America, under President Donald Trump, is securing its “energy independence” with oil and gas.
But unlike fossil fuels, renewables will not increase global warming —and China is moving fast.
Click here to subscribe to The Economist on YouTube: https://econ.st/2xvTKdy
Oil moves the world around and creates powerful countries.
Oil is such a vital commodity that it provoked wars throughout the 20th century.
The few countries that produce it, try to keep control of it to ensure its riches stay at home.
Those who do not have it, strive to get it.
In the 1930s Saudi Arabia was one of the poorest countries in the world but the discovery of oil transformed it and Saudi Arabia has amassed $515.6 billion in sovereign wealth funds.
It has become the linchpin of a powerful cartel that sometimes rations oil to push up prices.
The United States is now the biggest producer of oil and gas owing to its shale revolution.
It has tapped abundant reserves through fracking - a technology that uses high-pressure water and sand to fracture rock deep below the ground to extract hydrocarbons.
This shale revolution has helped the United States become less dependent on oil imported from Saudi Arabia, Venezuela, Iraq, and other OPEC countries.
More oil and gas on global markets has also benefited the world's energy consumers by pushing down costs.
Oil still remains the primary fuel, supplying almost 1/3 of the world's energy but its heyday may soon be over, despite growing demand.
By 2040 the world's global energy use is set to increase by 30 percent.
That energy must be much cleaner if the world wants to prevent catastrophic global warming.
In the past coal and gas were less expensive than renewable technology but their costs have come down dramatically.
There is now a race among some nations to create more efficient renewable technologies to reduce pollution and be more energy self-sufficient.
China is the world's largest consumer of coal and the second largest of oil but it also now leads the world in clean energy.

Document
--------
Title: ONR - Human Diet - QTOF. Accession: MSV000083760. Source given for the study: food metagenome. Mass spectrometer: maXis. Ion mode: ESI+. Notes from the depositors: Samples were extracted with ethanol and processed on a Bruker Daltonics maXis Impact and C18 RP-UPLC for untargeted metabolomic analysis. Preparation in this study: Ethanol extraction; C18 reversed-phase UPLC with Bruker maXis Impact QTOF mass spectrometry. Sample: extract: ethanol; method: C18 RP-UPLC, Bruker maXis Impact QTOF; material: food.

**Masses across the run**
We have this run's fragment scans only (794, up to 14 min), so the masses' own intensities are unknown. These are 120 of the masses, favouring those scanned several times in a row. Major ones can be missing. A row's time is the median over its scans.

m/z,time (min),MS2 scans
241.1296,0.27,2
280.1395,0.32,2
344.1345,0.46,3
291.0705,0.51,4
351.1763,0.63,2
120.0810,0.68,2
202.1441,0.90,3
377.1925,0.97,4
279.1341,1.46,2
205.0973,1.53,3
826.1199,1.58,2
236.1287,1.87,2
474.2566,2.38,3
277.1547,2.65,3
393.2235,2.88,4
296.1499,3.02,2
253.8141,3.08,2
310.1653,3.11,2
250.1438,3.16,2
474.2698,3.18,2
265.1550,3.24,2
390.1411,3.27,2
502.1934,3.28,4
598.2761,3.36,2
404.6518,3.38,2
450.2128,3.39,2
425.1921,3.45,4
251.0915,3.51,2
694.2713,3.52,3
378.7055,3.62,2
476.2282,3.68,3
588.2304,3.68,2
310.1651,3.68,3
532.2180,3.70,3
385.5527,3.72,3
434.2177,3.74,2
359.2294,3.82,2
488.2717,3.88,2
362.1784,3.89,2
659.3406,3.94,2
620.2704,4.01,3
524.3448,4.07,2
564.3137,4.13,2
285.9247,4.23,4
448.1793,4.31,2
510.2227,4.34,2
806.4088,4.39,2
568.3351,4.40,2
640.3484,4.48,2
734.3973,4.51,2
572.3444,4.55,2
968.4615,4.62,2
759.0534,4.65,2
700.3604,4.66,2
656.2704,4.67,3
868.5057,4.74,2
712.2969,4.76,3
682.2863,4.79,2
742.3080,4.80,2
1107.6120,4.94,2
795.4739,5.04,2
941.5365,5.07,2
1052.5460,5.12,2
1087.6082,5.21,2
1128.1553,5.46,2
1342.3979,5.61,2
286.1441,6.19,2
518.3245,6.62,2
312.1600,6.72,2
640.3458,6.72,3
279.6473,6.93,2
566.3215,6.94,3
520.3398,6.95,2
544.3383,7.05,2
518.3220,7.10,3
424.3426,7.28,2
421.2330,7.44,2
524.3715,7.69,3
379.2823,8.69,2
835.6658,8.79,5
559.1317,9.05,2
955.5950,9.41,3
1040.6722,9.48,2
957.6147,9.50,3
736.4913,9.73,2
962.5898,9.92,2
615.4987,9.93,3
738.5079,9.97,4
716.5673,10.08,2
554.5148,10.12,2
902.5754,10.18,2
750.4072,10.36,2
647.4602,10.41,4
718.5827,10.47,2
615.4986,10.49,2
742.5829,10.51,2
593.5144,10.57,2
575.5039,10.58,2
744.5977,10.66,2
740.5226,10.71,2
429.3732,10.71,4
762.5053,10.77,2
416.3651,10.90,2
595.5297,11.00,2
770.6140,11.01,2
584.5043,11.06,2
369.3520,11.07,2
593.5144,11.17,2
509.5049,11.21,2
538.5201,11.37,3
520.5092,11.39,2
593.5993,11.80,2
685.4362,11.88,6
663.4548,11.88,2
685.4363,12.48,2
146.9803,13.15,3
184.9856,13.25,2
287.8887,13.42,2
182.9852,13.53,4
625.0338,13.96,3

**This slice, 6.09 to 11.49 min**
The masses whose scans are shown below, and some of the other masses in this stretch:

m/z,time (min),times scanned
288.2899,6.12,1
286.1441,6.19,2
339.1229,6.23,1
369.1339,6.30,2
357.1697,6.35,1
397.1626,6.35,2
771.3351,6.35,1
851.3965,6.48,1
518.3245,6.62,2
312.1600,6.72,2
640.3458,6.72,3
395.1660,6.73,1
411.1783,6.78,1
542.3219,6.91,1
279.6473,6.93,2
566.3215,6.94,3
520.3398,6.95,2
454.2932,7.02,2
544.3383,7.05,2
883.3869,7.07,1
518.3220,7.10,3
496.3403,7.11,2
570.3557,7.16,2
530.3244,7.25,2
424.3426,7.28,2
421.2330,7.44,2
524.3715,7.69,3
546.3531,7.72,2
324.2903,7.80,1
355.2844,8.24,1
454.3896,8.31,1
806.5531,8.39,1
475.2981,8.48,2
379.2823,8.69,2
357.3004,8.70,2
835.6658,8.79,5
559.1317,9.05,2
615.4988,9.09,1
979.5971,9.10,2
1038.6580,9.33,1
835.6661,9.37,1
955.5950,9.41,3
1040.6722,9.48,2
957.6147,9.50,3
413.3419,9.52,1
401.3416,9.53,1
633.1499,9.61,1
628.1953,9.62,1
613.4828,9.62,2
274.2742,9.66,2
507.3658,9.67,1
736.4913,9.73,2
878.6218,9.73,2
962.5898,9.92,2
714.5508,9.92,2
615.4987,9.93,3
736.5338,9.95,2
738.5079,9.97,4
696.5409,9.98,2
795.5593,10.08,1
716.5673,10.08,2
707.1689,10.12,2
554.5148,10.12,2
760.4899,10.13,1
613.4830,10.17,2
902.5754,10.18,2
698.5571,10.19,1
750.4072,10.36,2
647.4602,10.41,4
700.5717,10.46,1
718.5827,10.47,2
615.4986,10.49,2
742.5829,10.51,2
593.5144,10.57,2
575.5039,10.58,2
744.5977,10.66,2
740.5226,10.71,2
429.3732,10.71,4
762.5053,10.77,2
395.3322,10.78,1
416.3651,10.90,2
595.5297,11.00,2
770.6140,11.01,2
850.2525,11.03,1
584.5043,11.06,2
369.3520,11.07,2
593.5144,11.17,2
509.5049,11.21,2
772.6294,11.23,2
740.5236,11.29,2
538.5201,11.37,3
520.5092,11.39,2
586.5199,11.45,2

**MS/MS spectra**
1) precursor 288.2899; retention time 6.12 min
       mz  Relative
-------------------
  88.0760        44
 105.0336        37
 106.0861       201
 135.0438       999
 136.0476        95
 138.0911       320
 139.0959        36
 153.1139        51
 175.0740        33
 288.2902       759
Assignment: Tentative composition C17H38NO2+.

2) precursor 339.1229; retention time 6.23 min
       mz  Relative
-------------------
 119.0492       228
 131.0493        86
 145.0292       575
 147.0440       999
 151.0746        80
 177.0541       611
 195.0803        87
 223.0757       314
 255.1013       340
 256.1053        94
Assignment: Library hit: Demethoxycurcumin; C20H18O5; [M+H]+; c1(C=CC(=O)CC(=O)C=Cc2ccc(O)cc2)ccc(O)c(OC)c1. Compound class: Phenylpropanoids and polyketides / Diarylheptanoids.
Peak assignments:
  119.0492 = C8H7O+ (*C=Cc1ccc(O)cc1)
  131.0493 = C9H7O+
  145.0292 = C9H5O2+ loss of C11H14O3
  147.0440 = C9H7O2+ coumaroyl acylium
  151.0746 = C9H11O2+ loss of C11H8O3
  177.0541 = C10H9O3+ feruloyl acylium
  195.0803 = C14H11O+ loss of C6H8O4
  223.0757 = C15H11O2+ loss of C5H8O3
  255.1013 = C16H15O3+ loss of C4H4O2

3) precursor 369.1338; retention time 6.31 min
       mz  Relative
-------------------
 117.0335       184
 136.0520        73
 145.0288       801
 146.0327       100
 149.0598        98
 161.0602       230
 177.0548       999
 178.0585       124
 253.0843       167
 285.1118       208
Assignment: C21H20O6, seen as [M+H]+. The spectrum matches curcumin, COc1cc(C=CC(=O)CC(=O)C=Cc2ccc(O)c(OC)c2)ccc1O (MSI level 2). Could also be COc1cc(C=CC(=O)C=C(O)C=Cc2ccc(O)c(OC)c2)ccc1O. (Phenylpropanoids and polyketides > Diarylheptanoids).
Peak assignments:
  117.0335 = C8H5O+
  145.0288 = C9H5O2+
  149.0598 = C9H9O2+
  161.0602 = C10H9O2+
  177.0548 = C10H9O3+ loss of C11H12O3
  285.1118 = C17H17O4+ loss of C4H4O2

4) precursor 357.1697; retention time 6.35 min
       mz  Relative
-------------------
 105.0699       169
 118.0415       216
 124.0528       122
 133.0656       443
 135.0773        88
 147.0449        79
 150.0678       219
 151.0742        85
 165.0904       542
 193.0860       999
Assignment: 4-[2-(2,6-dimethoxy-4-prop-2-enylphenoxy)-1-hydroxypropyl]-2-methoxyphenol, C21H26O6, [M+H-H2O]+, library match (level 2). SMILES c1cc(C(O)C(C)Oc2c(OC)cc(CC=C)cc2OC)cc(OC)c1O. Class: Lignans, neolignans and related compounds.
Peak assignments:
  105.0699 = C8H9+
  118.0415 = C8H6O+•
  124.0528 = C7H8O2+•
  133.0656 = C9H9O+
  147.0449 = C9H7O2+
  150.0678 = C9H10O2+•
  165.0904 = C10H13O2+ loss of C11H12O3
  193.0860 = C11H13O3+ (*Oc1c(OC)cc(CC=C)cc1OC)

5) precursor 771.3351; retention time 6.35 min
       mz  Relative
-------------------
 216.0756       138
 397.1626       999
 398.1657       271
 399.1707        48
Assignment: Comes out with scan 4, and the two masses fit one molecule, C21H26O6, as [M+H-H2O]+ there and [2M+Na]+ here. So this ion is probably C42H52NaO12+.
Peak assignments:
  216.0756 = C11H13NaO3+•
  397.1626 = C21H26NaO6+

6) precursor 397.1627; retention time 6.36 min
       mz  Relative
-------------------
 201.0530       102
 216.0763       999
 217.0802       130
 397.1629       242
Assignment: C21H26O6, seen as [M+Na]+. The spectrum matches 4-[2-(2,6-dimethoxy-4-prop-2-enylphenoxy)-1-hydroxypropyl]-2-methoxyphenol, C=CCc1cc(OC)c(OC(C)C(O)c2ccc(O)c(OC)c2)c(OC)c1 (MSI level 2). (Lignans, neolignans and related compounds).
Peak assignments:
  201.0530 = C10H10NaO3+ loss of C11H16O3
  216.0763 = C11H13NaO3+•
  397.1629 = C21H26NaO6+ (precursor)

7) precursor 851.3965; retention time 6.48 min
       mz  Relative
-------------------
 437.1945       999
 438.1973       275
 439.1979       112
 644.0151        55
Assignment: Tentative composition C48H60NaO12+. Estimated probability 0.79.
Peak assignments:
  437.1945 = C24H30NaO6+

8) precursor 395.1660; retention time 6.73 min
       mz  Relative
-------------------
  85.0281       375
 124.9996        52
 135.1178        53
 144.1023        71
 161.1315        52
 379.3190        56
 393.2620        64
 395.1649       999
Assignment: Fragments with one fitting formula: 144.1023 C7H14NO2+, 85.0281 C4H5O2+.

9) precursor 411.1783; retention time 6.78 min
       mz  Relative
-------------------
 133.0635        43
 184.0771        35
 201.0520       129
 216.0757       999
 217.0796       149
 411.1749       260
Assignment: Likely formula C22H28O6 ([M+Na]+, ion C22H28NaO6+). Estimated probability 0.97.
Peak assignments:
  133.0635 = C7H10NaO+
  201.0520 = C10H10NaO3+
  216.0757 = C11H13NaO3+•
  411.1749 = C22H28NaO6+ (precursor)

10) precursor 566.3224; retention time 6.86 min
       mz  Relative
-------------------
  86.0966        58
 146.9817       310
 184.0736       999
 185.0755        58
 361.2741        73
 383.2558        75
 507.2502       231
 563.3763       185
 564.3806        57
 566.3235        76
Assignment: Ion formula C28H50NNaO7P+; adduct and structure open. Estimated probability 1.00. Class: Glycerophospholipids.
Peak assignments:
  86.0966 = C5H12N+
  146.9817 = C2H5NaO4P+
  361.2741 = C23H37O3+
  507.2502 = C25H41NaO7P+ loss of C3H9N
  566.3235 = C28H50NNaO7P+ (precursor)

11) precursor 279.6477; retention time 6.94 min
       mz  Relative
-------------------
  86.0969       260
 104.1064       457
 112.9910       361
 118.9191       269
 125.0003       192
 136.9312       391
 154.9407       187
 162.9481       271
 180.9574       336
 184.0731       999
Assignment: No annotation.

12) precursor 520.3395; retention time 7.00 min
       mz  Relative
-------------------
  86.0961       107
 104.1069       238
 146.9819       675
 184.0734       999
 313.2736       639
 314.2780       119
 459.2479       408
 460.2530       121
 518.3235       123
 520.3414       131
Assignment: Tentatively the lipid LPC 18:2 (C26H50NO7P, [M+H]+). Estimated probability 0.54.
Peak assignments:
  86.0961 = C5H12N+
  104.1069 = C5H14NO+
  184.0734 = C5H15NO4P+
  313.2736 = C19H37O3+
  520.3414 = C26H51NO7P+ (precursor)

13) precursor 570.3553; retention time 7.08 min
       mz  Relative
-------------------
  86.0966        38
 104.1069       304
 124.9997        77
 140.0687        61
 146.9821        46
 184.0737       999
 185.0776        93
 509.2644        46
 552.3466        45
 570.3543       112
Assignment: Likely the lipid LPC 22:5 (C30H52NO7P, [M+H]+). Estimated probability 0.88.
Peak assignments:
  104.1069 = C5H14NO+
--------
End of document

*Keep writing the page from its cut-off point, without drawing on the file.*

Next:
One third of the world's new wind power and solar panels is installed in China, and it sells more electric cars than any other country.
The quest for energy self-sufficiency is a big motivation for many countries.
China is moving fast, and America under President Donald Trump, is securing its energy independence with oil and gas.
But unlike oil and gas renewables will not increase global warming.
The long term transition to clean energy will throw up new global challenges.
It will create tensions in unstable parts of the Middle East as oil revenue starts to dry up.
Another challenge is that wind and sun are intermittent.
Renewables may require vast shared electricity grids spanning boarders to make them more efficient.
To stop global warming the world needs a huge collaboration over our shared energy future.
If we fail, wars over scarce resources could be even worse in the 21st century than in the 20th.
Daily Watch: mind-stretching short films throughout the working week.
For more from Economist Films visit: http://films.economist.com/
Check out The Economist’s full video catalogue: http://econ.st/20IehQk
Like The Economist on Facebook: https://www.facebook.com/TheEconomist/
Follow The Economist on Twitter: https://twitter.com/theeconomist
Follow us on Instagram: https://www.instagram.com/theeconomist/
Follow us on Medium: https://medium.com/@the_economist